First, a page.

Capturing a bigger slice of Asian markets is crucial to Ford because of the heavy costs of playing catch-up there. Ford has said it's spending $4.9 billion to expand its lineup and double production capacity in China alone. Read More...
 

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"There's probably another good 10 to 15 percent opportunity" for additional capacity from breaking bottlenecks in the manufacturing process, Fleming said. "And we've still got some plants that are only working two shifts. It's going to be enough for us over the next couple of years."

So it seems by 2016 Ford is planning to expand production in NA and upgrade the 'tariff free' Cuautitlan, Mexico plant to multi-platforms.

Motor Trend reports that with most of Ford’s plants worldwide being multi-model production facilities, one of its few remaining single-model plants looks poised to get a new product, with The Detroit News reporting that production of the next-generation Ford Fiesta from its plant in Cuautitlan, Mexico to Rayong, Thailand.

Ford is on track to sell 100k Fiestas for 2013, with that number increasing by 2016. Which means whatever models set for production at the 'tariff free' Cuautitlan, Mexico plant would need to have even higher sales to justify moving the 100k unit Fiesta to Thailand where Ford has to pay a tariff to import back to the US.

With MAP already at over 110% capacity, and still production is restricted for the Focus, Focus Electric, C-Max Hybrid and C-Max Energi, then there is the 50+mpg Prius Liftback competitor coming by 2016, the Cuautitlan plant is expected to match MAP configuration producing similar vehicles. Very much now Flat Rock(Mustang/Fusion) backs up Hermosillo(MKZ/Fusion) with the Fusion.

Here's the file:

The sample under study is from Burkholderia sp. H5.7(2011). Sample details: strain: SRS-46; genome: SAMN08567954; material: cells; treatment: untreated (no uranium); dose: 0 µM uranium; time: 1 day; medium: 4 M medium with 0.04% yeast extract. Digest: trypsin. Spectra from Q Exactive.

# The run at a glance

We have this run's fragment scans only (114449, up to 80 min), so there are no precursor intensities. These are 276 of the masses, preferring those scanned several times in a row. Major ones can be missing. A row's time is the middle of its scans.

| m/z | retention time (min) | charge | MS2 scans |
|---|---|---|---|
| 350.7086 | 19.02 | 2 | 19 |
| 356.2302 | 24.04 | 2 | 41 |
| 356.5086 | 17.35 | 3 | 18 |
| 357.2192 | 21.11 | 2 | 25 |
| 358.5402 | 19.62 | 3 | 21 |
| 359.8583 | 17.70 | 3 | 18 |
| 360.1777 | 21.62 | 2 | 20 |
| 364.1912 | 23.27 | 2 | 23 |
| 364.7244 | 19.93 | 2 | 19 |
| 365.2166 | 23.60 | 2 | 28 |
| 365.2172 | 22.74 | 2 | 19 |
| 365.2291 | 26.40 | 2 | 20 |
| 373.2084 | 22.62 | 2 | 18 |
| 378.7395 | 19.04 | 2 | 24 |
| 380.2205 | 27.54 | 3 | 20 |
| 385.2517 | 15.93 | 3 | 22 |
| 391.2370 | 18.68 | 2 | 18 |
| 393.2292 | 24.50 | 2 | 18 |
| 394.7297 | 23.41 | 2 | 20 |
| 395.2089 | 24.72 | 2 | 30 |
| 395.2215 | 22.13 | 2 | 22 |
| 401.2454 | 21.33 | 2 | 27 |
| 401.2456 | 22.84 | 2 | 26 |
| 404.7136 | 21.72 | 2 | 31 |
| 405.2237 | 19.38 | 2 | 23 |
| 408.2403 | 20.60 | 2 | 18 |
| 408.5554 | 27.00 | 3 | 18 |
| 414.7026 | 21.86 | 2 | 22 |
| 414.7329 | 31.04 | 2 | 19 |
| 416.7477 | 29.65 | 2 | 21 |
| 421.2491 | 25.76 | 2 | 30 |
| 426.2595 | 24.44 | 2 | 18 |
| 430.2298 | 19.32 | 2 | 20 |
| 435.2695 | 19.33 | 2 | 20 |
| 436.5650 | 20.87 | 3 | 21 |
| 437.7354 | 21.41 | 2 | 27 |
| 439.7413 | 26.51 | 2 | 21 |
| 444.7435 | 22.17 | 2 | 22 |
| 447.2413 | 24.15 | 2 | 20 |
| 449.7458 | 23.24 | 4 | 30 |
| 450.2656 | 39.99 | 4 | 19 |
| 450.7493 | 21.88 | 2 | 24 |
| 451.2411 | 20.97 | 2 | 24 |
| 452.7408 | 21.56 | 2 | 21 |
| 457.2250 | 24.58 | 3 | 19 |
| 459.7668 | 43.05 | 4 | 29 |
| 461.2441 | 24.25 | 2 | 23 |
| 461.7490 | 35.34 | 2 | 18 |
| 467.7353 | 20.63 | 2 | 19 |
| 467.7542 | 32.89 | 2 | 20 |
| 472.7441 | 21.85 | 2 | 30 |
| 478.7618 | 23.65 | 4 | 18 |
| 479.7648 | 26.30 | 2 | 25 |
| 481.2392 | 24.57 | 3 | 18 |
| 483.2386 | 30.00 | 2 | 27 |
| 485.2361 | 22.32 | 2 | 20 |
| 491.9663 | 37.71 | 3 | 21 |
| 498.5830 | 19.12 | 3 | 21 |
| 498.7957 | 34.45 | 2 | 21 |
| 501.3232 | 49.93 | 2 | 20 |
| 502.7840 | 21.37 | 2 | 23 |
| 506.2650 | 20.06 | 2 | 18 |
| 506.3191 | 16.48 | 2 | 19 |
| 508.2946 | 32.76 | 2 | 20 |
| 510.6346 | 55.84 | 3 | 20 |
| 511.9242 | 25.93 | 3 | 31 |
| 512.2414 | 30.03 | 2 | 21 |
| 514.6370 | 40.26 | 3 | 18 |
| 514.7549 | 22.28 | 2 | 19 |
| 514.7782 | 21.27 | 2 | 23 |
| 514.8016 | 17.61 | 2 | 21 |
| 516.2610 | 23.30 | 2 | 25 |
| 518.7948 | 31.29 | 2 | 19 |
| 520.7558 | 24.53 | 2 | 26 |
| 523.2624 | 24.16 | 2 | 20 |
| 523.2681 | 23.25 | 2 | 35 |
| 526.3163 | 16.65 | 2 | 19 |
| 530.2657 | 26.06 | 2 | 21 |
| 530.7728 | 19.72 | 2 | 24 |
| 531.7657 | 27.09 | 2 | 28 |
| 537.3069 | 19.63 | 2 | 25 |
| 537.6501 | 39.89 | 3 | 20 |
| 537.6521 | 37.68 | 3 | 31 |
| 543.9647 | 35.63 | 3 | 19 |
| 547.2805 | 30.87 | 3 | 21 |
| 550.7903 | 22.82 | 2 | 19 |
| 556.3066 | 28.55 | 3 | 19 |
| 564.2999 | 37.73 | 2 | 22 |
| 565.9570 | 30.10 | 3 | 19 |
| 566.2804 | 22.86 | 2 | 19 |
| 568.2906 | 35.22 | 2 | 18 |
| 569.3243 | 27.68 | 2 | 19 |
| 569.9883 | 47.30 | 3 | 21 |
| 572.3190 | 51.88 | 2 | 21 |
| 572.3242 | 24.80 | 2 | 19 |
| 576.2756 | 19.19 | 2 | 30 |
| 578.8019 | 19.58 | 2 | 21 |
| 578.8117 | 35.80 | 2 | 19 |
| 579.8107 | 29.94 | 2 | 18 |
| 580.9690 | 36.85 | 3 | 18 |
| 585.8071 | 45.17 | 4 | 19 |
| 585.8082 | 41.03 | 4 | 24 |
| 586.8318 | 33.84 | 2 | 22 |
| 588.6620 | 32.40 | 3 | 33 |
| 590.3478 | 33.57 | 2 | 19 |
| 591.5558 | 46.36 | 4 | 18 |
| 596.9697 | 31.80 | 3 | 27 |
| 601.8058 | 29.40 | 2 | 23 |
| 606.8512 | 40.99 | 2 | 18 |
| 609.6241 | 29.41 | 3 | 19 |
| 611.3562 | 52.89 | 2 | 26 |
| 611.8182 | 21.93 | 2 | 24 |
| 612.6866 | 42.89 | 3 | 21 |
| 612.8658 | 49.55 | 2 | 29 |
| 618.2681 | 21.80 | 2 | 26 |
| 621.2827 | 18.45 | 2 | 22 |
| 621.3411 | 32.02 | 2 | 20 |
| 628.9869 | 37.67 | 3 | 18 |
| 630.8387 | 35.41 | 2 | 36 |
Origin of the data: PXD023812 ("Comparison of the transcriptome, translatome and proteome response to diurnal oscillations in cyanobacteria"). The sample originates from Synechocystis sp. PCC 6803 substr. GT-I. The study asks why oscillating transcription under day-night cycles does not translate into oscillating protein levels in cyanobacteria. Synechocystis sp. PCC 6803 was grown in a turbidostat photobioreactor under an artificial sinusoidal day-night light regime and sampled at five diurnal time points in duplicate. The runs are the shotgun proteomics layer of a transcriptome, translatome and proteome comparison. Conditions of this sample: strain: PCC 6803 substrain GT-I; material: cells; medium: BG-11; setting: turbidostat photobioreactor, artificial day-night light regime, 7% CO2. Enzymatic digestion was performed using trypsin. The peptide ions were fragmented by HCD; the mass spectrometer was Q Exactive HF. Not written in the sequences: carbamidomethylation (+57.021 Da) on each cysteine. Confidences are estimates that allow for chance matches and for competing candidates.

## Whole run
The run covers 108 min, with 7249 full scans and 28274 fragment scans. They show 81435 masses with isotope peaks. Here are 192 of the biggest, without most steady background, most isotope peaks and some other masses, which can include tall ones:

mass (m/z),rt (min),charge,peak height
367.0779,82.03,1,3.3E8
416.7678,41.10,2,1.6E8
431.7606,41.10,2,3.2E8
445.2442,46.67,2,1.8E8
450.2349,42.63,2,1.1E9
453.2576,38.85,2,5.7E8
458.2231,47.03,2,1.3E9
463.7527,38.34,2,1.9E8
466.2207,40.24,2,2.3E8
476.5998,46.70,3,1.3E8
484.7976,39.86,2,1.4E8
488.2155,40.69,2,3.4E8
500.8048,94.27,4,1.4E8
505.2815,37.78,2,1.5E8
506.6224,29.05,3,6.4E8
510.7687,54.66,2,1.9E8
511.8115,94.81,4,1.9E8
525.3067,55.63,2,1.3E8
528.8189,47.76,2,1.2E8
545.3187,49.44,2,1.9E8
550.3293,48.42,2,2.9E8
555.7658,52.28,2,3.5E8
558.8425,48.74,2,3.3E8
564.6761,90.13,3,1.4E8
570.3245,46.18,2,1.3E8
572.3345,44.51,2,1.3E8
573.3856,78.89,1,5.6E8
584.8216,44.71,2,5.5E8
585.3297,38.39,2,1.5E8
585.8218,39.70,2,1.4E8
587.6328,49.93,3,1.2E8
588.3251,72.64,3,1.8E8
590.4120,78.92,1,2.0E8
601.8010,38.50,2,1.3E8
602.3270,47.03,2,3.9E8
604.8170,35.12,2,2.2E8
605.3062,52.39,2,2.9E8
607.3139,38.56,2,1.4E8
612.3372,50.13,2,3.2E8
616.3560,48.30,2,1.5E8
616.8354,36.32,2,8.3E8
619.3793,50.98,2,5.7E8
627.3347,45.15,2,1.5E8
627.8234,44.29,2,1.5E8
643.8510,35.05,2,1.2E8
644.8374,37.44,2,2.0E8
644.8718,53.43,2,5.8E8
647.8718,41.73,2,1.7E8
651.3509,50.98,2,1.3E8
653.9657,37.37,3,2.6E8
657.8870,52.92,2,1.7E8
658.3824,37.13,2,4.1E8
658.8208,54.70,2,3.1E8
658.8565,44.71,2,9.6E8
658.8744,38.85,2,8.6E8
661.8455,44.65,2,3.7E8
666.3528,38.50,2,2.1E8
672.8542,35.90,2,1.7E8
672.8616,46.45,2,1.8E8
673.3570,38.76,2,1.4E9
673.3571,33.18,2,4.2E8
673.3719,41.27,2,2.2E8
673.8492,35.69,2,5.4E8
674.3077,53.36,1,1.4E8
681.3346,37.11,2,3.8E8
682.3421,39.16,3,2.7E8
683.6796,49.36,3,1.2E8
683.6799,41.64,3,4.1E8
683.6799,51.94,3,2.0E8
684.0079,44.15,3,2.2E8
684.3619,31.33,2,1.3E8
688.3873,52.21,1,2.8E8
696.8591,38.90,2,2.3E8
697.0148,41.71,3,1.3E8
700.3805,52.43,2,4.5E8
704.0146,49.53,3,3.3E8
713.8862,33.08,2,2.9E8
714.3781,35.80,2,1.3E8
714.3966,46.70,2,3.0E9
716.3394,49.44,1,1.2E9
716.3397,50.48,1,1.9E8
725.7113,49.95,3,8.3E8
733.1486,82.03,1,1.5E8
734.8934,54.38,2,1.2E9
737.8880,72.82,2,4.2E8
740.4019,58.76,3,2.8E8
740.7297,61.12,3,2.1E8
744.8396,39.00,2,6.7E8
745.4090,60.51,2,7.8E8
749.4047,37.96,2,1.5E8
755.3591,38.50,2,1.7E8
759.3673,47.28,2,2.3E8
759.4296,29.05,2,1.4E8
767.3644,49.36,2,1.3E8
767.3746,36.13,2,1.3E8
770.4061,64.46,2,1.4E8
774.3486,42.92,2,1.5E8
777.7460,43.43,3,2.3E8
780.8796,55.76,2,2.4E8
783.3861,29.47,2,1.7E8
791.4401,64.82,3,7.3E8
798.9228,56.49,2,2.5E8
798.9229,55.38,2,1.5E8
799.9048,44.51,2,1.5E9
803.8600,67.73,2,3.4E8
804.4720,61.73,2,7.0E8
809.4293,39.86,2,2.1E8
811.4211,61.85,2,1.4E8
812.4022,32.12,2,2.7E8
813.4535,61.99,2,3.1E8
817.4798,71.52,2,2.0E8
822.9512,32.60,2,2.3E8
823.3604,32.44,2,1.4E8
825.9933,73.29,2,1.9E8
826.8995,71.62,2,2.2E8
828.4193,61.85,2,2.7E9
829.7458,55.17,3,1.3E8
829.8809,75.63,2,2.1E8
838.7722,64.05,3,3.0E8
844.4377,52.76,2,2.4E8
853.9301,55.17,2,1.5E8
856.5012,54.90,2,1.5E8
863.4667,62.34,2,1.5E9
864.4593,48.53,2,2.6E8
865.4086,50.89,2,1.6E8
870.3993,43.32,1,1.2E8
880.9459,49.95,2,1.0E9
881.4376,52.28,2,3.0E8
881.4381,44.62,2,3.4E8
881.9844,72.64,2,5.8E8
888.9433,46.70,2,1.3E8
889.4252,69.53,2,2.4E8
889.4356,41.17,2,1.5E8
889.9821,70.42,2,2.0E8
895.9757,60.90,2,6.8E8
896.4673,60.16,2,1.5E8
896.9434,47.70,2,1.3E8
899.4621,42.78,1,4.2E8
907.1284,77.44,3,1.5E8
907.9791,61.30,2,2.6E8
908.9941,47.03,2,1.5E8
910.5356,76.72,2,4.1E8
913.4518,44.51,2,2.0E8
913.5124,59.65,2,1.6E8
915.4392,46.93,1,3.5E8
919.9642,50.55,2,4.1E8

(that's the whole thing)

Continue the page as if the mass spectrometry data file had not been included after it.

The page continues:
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Ford has a Prius competitor arriving in 2016? Does that just mean a Focus with no trunk space or a real Prius alternative from Ford?
 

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Ford has a Prius competitor arriving in 2016? Does that just mean a Focus with no trunk space or a real Prius alternative from Ford?
If it will be a real Prius competitor, it better be a global model just like the Prius.

Ford missing out in some segments in Asia (outside China)
I wonder why Ford decided to focus their attention on the B-segment EcoSport and not manufacture the new Escape/ Kuga in Thailand for ASEAN markets.
Right now Singapore and Malaysia are the only ASEAN markets to have the new Kuga and they are sourced from Europe.
Building them in Thailand would make it more competitive price-wise with its Japanese competitors.

The Last ASEAN Escape was made in the Philippines before the plant was shutdown at the end of 2012. It was in production for a decade, but now it looks like they just decided to focus elsewhere. Sad thing is a lot of people here in the Philippines have been asking Ford to bring in the all-new Escape/ Kuga.